With the Astros coming to town to start a three-game series tonight, I can’t help but think about Kyle Farnsworth, Brad Ausmus, Lance Berkman, Joey Devine and Chris Burke. I guess you could say spending 18 innings developing a story around those guys makes them unforgettable.
It’s been just four years since they served as the key figures in the 18-inning National League Division Series-clinching victory the Astros claimed at Minute Maid Park. But Berkman is the only member of that quintet who will be present this weekend at Turner Field.
Or at least somebody looking like the Big Puma will be in town. The veteran first baseman is hitting .162 with five homers and a .718 OPS (on-base percentage plus slugging percentage). During his past 42 at-bats, he’s recorded five hits, including three homers.
Who does he think he is, Kelly Johnson?
Speaking of Johnson, who has four hits in his past 39 at-bats, he is out of tonight’s lineup again. Friday night’s game marks the third straight that Omar Infante has started at second base and served as the leaoff hitter.
As of Wednesday, Johnson wasn’t suffering from any physical ailments. Cox is either sending him a message or growing comfortable with seeing Infante on an everyday basis.
Cox’s alternative options in the leadoff spot are limited. He could go with Yunel Escobar, who has hit .317 with a .370 on-base percentage in 346 career plate appearances in the first spot of the order.
Whenever asked about the leadoff hitter, Cox has said it doesn’t matter who you put there unless you have a Rickey Henderson or a Pete Rose. In addition, he also mentions that you really only hit leadoff once per game.
Really a leadoff hitter can do so much more for you than simply attempt to jump start the lineup during the first inning. A good one could consistently turn two quick outs at the bottom of the order into a potential rally for the heart of the lineup to produce.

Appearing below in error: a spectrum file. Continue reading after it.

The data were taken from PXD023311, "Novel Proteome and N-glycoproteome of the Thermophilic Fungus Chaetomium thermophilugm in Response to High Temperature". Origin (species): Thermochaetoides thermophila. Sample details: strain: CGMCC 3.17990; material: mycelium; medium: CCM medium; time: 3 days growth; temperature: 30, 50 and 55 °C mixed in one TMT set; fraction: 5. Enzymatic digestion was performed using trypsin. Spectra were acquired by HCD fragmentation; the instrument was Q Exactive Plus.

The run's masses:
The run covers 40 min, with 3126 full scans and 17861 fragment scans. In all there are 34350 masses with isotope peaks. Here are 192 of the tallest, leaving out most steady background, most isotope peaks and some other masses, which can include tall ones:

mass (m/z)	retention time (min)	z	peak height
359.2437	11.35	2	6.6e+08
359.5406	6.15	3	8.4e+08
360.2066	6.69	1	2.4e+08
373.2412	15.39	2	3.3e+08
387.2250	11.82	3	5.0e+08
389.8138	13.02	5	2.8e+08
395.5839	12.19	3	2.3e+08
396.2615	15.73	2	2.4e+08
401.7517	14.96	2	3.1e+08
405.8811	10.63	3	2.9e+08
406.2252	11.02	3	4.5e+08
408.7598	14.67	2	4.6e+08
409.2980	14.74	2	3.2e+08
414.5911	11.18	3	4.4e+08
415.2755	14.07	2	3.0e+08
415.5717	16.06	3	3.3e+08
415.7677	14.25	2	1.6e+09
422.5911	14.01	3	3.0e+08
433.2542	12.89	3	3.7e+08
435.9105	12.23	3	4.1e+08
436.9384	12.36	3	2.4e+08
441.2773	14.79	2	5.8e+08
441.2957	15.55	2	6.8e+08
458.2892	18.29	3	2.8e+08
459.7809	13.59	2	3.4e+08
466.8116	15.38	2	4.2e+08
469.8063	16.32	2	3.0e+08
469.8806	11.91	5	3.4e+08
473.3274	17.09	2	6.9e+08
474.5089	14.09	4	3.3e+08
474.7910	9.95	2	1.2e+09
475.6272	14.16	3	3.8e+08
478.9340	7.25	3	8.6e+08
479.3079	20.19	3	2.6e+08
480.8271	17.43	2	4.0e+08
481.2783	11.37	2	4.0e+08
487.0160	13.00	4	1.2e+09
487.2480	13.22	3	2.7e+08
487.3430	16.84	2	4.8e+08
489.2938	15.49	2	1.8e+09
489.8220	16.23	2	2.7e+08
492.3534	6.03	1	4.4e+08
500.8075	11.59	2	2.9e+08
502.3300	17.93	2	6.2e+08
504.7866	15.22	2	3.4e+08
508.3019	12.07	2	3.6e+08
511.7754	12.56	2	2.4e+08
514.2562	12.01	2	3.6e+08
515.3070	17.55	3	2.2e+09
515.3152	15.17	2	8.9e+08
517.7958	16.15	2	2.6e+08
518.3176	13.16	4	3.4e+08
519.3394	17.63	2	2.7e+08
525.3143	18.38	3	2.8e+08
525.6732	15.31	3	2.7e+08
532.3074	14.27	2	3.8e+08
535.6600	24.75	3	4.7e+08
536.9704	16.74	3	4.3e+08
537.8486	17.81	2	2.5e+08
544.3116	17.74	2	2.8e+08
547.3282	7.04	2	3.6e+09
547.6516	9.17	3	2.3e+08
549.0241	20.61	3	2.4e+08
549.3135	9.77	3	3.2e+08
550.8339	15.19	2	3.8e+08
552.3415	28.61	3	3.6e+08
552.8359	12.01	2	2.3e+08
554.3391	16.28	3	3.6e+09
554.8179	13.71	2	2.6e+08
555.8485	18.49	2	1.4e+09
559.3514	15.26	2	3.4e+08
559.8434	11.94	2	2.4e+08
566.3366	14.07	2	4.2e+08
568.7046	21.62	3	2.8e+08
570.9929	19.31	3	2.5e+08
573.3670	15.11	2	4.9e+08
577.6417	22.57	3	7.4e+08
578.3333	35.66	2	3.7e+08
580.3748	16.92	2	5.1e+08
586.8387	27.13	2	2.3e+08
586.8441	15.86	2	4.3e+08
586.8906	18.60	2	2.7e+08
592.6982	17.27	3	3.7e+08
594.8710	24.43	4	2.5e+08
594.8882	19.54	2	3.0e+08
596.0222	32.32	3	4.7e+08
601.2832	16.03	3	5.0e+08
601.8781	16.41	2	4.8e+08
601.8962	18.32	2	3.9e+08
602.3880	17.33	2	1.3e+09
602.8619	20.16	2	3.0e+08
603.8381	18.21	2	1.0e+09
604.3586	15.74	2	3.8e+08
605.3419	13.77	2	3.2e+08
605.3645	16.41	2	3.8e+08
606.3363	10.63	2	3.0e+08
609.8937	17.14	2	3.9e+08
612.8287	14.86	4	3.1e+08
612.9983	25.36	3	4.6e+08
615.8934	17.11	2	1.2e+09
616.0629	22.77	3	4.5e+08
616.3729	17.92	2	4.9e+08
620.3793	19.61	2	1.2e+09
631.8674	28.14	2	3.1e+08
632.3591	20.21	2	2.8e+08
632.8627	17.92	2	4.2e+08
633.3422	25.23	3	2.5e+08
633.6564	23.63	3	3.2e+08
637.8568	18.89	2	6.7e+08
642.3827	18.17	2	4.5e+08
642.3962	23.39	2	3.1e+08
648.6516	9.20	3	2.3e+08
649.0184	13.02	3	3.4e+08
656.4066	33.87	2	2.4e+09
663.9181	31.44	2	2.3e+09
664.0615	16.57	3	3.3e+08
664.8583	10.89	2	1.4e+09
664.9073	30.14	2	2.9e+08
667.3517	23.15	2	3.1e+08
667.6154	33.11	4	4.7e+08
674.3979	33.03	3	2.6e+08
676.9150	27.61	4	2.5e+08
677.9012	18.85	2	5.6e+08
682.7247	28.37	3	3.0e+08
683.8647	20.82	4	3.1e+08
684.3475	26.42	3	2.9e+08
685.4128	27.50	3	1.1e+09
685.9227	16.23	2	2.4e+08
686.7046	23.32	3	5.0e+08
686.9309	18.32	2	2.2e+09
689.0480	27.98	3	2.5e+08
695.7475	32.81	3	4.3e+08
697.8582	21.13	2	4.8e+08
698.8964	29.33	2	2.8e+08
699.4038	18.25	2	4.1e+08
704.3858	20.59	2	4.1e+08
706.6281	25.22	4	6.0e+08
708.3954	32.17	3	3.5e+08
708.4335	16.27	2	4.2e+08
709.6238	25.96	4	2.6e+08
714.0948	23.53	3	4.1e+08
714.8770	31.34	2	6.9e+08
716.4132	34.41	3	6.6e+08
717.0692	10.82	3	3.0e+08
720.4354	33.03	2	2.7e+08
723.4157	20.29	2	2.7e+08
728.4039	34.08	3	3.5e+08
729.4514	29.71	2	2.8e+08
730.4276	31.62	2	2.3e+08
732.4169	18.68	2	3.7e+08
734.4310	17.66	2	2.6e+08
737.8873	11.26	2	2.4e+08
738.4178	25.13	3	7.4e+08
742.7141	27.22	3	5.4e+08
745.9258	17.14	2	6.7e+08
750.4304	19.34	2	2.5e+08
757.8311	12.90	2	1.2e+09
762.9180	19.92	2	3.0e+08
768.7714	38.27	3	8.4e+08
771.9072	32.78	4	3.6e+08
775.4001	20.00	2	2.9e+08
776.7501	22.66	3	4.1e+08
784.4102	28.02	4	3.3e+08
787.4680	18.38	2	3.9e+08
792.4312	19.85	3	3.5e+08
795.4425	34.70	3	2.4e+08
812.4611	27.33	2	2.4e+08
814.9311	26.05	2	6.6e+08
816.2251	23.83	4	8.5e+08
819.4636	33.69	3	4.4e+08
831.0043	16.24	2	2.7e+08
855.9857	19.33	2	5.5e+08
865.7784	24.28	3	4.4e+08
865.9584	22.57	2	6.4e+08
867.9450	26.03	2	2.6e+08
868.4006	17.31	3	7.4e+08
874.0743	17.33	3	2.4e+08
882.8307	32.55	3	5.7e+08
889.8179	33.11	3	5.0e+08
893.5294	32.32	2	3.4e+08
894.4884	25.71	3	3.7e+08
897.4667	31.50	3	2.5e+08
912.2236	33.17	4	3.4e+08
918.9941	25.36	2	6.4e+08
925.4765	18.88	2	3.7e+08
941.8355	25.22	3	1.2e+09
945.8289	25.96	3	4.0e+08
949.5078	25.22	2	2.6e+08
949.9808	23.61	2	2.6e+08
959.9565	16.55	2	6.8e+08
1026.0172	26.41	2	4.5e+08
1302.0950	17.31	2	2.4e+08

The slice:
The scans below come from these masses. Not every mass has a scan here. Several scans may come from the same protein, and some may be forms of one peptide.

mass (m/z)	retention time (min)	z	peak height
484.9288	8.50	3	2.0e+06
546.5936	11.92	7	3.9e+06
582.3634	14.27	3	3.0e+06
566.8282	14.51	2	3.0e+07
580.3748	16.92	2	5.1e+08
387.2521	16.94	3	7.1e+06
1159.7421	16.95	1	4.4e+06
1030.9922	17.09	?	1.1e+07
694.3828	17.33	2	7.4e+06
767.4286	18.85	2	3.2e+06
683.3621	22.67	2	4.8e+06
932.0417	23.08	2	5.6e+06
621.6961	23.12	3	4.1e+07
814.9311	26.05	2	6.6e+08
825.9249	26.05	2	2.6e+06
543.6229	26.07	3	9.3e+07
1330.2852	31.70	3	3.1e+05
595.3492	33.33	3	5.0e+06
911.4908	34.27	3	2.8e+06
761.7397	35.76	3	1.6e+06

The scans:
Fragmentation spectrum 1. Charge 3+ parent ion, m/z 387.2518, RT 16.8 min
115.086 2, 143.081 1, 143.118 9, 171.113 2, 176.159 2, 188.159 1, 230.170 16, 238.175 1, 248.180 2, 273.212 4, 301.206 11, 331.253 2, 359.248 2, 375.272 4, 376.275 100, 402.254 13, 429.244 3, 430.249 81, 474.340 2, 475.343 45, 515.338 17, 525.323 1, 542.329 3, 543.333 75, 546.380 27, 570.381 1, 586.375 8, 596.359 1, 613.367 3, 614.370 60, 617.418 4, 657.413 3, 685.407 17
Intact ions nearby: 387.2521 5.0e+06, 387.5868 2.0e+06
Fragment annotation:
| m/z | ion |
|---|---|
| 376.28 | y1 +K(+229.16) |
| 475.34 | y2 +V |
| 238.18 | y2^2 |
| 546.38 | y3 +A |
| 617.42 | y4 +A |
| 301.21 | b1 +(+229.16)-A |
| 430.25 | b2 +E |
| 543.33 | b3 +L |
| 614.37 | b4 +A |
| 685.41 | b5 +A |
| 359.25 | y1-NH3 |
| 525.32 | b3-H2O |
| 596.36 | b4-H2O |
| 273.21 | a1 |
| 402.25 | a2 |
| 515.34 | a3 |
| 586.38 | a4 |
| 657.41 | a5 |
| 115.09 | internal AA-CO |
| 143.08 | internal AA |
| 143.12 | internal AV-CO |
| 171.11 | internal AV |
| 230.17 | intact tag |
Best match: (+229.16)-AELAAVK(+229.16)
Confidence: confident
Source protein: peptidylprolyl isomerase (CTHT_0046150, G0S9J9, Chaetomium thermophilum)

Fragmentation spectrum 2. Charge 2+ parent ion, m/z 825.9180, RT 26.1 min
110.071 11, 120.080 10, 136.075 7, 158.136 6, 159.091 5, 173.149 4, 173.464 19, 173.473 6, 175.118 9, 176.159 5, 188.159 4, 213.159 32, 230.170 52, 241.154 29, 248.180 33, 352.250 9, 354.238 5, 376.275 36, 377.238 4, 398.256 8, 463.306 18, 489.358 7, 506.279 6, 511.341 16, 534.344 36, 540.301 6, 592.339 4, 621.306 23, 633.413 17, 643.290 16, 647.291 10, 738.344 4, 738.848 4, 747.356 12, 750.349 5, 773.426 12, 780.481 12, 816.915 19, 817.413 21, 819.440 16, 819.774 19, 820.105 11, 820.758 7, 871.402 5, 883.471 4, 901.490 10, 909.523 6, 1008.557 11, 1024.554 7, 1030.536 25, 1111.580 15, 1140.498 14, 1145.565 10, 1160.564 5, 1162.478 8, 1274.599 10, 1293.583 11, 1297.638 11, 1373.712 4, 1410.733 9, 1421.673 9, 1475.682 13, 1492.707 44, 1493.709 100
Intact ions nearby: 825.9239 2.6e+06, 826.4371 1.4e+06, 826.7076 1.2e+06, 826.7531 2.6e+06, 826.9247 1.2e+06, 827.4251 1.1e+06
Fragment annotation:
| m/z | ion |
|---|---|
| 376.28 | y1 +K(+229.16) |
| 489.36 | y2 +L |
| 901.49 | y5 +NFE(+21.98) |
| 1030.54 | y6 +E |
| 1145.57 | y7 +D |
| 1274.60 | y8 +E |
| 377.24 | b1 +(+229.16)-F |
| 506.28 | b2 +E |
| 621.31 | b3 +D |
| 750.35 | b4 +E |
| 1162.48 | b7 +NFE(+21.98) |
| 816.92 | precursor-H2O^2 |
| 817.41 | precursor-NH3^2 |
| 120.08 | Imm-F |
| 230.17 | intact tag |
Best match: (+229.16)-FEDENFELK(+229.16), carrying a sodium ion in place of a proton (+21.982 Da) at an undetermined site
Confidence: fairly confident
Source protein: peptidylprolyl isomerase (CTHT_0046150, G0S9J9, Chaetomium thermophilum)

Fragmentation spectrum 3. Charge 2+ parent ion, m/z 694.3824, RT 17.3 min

But even if you simply base your decision using Cox’s simplified version of the leadoff hitter, Escobar has some pretty impressive credentials. In 72 career plate appearances while serving as his team’s first batter of the game, he’s hit .429 with a .444 on-base percentage.
In the 251 plate appearances he’s gathered while leading off an inning, he’s hit .333 with a .378 on-base percentage.
Johnson has hit .263 with a .354 on-base percentage in 571 career plate appearances in the first spot of the lineup. In the 123 plate appearances he’s garnered as the Braves first batter of the game, he’s hit .212 with a .276 on-base percentage.
In 418 plate appearance while serving as the first batter of an inning, Johnson has hit .271 with a .349 on-base percentage.
I had no idea what some of those numbers would be until I started researching them on baseball-reference.com. But I think it’s safe to say that I said “Wow” when I saw the difference in the numbers Johnson and Escobar have produced while serving as their team’s first hitter of the game.
Because of his speed, there’s still certainly a chance that Jordan Schafer eventually finds himself in the leadoff spot. With 12 walks in his past nine games, the rookie center fielder has certainly shown some patience than he did during his first two weeks in the Majors. But some scouts believe he’s still learning the strike zone and is best suited to stay near the bottom of the lineup.
Sammons gets his first start: With an afternoon game tomorrow and left-hander Mike Hampton pitching tonight, the left-handed hitting David Ross will rest while Clint Sammons gets his first start of the year behind the plate in the opener of this three-game series against the Astros.
That’s it for today. I’ll update you if Brian McCann has anything good to say about his progress. Garret Anderson was running in the outfield this afternoon and should be ready to play early next week.